Technology is a beautiful thing – when it works. When it doesn’t, people are inconvenienced, businesses lose money, lives are disrupted.
A recent and minor change in the office where I work brought that notion home to me. The change – a simple battery – caused us to be without access to our internal computer network as well as the external computing world for about 30 minutes. No opening files from remote locations, no sending or receiving e-mails, no surfing on the internet and, because we have internet phones (voIP or voice over Internet Protocol), no incoming or outgoing phone calls.
Once the battery was replaced, regaining access was simply a matter of restarting our computers, reopening our e-mail programs and web browsers, and picking up where we left off. Except for phone calls, that is. This seems to be a problem every time there is some sort of change to our computer network, only no one seems to know where the reset button is for the phones (if there even is one).
Technology is a double-edged sword. It frees us and ensnares us. Thanks to technology, medical and scientific procedures and advances once unthinkable become commonplace. We can map the human genetic sequence and turn once major surgical procedures into outpatient surgeries with small or no scars. At the same time, a computer failure can cause large parts of a major city to lose power or potentially cause a nuclear missile to begin a pre-launch sequence. Because so many of us use e-mail, Facebook, and Twitter to communicate with friends, family, and associates, a technological failure can also cause us to lose touch with the world around us, albeit temporarily.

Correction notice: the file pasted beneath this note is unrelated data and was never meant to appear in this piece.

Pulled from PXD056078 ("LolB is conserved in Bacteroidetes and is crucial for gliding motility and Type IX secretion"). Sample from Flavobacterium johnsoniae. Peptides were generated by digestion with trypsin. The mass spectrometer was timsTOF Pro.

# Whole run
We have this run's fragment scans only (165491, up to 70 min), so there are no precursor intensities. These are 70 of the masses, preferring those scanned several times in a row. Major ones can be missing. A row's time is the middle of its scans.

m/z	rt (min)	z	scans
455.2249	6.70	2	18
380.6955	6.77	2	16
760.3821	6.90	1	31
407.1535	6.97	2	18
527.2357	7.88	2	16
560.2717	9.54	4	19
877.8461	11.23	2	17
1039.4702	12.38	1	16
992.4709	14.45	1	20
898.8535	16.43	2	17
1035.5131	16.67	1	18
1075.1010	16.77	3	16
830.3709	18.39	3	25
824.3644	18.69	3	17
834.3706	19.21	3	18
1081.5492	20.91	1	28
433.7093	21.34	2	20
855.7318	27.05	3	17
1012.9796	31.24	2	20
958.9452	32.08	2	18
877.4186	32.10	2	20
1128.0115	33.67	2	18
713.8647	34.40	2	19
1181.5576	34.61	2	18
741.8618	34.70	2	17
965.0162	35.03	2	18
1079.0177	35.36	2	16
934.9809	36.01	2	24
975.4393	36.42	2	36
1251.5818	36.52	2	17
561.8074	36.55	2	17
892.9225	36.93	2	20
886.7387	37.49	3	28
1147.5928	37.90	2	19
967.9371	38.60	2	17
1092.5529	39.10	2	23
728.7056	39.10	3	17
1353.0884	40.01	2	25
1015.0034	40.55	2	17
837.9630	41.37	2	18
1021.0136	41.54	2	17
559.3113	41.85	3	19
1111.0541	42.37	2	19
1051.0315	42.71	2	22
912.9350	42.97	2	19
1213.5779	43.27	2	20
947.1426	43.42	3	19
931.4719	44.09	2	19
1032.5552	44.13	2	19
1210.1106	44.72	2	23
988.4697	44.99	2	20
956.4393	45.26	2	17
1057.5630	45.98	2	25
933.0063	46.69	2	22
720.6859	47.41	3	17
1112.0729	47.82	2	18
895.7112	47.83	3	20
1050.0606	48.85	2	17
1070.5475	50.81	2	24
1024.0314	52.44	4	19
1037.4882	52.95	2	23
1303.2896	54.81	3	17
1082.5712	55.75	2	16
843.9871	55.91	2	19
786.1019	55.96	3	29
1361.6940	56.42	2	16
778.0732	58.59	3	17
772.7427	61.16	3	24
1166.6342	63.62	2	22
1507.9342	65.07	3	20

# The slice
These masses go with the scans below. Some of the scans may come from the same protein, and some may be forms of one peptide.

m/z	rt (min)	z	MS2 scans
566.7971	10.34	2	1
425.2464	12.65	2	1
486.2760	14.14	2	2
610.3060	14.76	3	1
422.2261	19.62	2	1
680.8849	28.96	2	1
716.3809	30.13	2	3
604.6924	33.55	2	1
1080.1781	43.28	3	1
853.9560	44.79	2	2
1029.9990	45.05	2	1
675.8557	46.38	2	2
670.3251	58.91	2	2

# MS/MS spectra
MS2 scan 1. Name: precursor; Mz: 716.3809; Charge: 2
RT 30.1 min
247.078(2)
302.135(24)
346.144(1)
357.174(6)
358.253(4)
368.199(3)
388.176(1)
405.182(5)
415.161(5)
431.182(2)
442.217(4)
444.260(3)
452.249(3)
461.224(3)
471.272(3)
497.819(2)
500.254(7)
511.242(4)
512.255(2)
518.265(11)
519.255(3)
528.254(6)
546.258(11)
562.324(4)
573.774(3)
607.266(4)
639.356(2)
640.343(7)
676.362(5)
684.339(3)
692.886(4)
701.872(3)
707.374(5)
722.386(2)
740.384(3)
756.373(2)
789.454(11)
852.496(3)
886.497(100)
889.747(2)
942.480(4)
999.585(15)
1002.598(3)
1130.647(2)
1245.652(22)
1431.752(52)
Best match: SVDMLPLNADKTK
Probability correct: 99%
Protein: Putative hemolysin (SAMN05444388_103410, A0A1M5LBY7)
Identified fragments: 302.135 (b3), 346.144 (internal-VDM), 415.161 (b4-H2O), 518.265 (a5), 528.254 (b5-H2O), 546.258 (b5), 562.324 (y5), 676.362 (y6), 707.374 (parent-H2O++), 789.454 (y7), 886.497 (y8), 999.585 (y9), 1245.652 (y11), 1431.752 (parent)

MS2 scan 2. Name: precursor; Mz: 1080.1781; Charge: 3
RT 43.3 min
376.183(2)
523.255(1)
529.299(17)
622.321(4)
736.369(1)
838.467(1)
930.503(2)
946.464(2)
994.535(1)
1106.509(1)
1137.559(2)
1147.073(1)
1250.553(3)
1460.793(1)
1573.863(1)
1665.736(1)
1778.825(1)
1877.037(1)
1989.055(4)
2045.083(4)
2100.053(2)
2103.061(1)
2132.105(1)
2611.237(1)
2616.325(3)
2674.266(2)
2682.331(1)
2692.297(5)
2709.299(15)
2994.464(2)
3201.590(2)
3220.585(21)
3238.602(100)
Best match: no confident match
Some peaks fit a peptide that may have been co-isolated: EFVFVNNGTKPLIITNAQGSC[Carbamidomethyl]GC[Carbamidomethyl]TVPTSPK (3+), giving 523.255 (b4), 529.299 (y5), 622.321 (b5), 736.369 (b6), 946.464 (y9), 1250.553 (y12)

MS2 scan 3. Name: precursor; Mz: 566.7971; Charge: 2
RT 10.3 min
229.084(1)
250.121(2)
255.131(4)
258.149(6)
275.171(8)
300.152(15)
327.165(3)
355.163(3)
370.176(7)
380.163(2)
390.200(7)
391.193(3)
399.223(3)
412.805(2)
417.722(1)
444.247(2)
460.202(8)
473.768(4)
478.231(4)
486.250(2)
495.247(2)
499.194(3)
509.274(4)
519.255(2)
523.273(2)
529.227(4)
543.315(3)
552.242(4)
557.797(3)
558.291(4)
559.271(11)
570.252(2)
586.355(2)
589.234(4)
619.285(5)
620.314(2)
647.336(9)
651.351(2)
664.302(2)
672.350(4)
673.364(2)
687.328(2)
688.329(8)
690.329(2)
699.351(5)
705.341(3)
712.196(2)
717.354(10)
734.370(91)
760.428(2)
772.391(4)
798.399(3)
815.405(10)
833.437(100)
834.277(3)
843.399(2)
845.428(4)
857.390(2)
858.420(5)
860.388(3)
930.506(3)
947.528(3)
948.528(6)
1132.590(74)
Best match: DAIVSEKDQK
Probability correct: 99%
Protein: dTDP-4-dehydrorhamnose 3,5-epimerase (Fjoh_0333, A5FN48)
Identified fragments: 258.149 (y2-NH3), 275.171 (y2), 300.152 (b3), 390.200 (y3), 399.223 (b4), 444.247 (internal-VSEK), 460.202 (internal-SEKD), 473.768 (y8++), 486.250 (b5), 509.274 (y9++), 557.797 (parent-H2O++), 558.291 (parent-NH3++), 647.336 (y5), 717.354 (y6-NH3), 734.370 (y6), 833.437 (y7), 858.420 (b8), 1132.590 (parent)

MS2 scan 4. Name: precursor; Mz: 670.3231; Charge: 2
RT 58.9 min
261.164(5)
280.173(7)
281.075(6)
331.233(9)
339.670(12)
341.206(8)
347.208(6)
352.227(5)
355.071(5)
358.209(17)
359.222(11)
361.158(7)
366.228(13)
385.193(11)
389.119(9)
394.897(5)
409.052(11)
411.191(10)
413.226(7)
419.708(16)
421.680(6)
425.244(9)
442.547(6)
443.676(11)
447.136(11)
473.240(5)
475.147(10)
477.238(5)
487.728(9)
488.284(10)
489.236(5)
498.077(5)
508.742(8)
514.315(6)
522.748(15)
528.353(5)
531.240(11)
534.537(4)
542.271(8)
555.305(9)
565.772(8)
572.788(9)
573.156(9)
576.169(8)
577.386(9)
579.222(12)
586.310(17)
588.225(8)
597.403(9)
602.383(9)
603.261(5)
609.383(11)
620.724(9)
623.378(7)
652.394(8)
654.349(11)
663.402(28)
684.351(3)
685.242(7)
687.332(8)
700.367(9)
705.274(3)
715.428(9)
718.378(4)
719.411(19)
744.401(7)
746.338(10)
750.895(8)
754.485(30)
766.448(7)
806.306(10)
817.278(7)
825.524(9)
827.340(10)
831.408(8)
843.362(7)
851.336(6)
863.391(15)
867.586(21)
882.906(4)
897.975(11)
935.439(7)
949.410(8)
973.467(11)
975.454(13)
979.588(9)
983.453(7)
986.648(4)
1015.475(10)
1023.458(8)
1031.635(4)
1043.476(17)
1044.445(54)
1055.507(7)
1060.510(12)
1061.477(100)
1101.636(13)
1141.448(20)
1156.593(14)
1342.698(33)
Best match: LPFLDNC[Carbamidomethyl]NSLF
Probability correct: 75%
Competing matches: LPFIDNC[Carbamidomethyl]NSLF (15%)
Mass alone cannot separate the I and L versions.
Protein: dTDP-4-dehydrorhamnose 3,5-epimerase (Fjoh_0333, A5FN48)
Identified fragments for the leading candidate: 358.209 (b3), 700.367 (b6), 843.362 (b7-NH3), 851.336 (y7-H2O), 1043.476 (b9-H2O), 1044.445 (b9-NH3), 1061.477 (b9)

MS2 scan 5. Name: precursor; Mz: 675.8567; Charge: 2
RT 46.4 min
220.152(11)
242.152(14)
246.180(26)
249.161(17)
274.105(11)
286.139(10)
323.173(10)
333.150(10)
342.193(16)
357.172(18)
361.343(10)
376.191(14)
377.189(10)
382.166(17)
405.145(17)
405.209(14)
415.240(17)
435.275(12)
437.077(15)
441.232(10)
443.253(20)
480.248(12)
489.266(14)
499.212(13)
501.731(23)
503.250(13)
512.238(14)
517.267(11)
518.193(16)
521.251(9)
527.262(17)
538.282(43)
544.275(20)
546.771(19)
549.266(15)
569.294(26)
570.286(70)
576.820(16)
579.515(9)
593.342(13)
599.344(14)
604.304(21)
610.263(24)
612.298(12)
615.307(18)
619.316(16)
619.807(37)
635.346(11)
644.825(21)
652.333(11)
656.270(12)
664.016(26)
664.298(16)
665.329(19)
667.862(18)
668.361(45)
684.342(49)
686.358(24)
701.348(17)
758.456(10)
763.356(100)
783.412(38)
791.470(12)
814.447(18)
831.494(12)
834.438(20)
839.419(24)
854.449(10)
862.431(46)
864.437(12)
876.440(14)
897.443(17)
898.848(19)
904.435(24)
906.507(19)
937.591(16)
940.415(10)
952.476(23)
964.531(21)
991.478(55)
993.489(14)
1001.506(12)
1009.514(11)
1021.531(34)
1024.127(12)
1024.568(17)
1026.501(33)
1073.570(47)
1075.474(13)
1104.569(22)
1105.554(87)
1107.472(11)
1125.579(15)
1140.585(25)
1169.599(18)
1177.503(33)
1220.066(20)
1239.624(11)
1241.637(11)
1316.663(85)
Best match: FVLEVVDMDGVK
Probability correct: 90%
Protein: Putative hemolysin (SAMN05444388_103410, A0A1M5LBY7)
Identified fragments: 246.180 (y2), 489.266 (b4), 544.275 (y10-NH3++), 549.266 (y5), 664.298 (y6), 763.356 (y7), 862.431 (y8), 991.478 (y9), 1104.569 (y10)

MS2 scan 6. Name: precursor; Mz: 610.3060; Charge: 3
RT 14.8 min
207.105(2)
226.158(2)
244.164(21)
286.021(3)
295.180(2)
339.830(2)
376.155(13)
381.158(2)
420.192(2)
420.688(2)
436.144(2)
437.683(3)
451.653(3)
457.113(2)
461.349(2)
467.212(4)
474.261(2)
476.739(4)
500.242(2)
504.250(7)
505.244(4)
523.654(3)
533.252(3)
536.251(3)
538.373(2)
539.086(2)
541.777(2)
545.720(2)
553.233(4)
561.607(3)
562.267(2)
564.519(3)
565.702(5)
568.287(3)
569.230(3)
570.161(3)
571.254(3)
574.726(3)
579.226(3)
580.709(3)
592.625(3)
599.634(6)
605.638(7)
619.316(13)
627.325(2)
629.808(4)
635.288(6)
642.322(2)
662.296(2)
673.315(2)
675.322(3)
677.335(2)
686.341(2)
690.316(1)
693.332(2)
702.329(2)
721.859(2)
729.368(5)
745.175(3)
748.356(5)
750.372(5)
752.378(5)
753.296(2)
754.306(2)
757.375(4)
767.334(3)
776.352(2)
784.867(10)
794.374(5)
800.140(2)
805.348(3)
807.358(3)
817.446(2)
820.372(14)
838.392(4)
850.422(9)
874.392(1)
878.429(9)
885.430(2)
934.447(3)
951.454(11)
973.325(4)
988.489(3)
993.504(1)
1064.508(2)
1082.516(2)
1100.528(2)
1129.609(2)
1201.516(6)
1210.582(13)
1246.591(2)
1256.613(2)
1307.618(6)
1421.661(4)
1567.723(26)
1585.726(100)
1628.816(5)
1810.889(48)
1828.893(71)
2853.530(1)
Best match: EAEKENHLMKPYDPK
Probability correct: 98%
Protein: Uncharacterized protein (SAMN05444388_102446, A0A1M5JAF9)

As I sit and wait for the telephones at work to resume functionality, I am struck by the thought that most if not all of us would be lost and completely unable to function in a world without the technology we take for granted. While our 18th and 19th-century ancestors were largely independent and self-sufficient, we are largely dependent (the objections of some notwithstanding) on one another and upon our economies of scale. Such changes are more efficient and perhaps make life easier, but disruptions are more noticeable and create more inconvenience on a larger scale.
Although they are never mentioned as part of the argument, I suspect such potential pitfalls lend credence to the suggestion (even argument) that each of us needs to occasionally unplug and disconnect from our electronic lives and plug into and connect with the physical world around us. Our e-lives allow us to reconnect with people and places we might otherwise lose touch with, but they are no substitute for the world that exists all around us. As The Police sang in their 1981 song, “we are spirits in the material world.”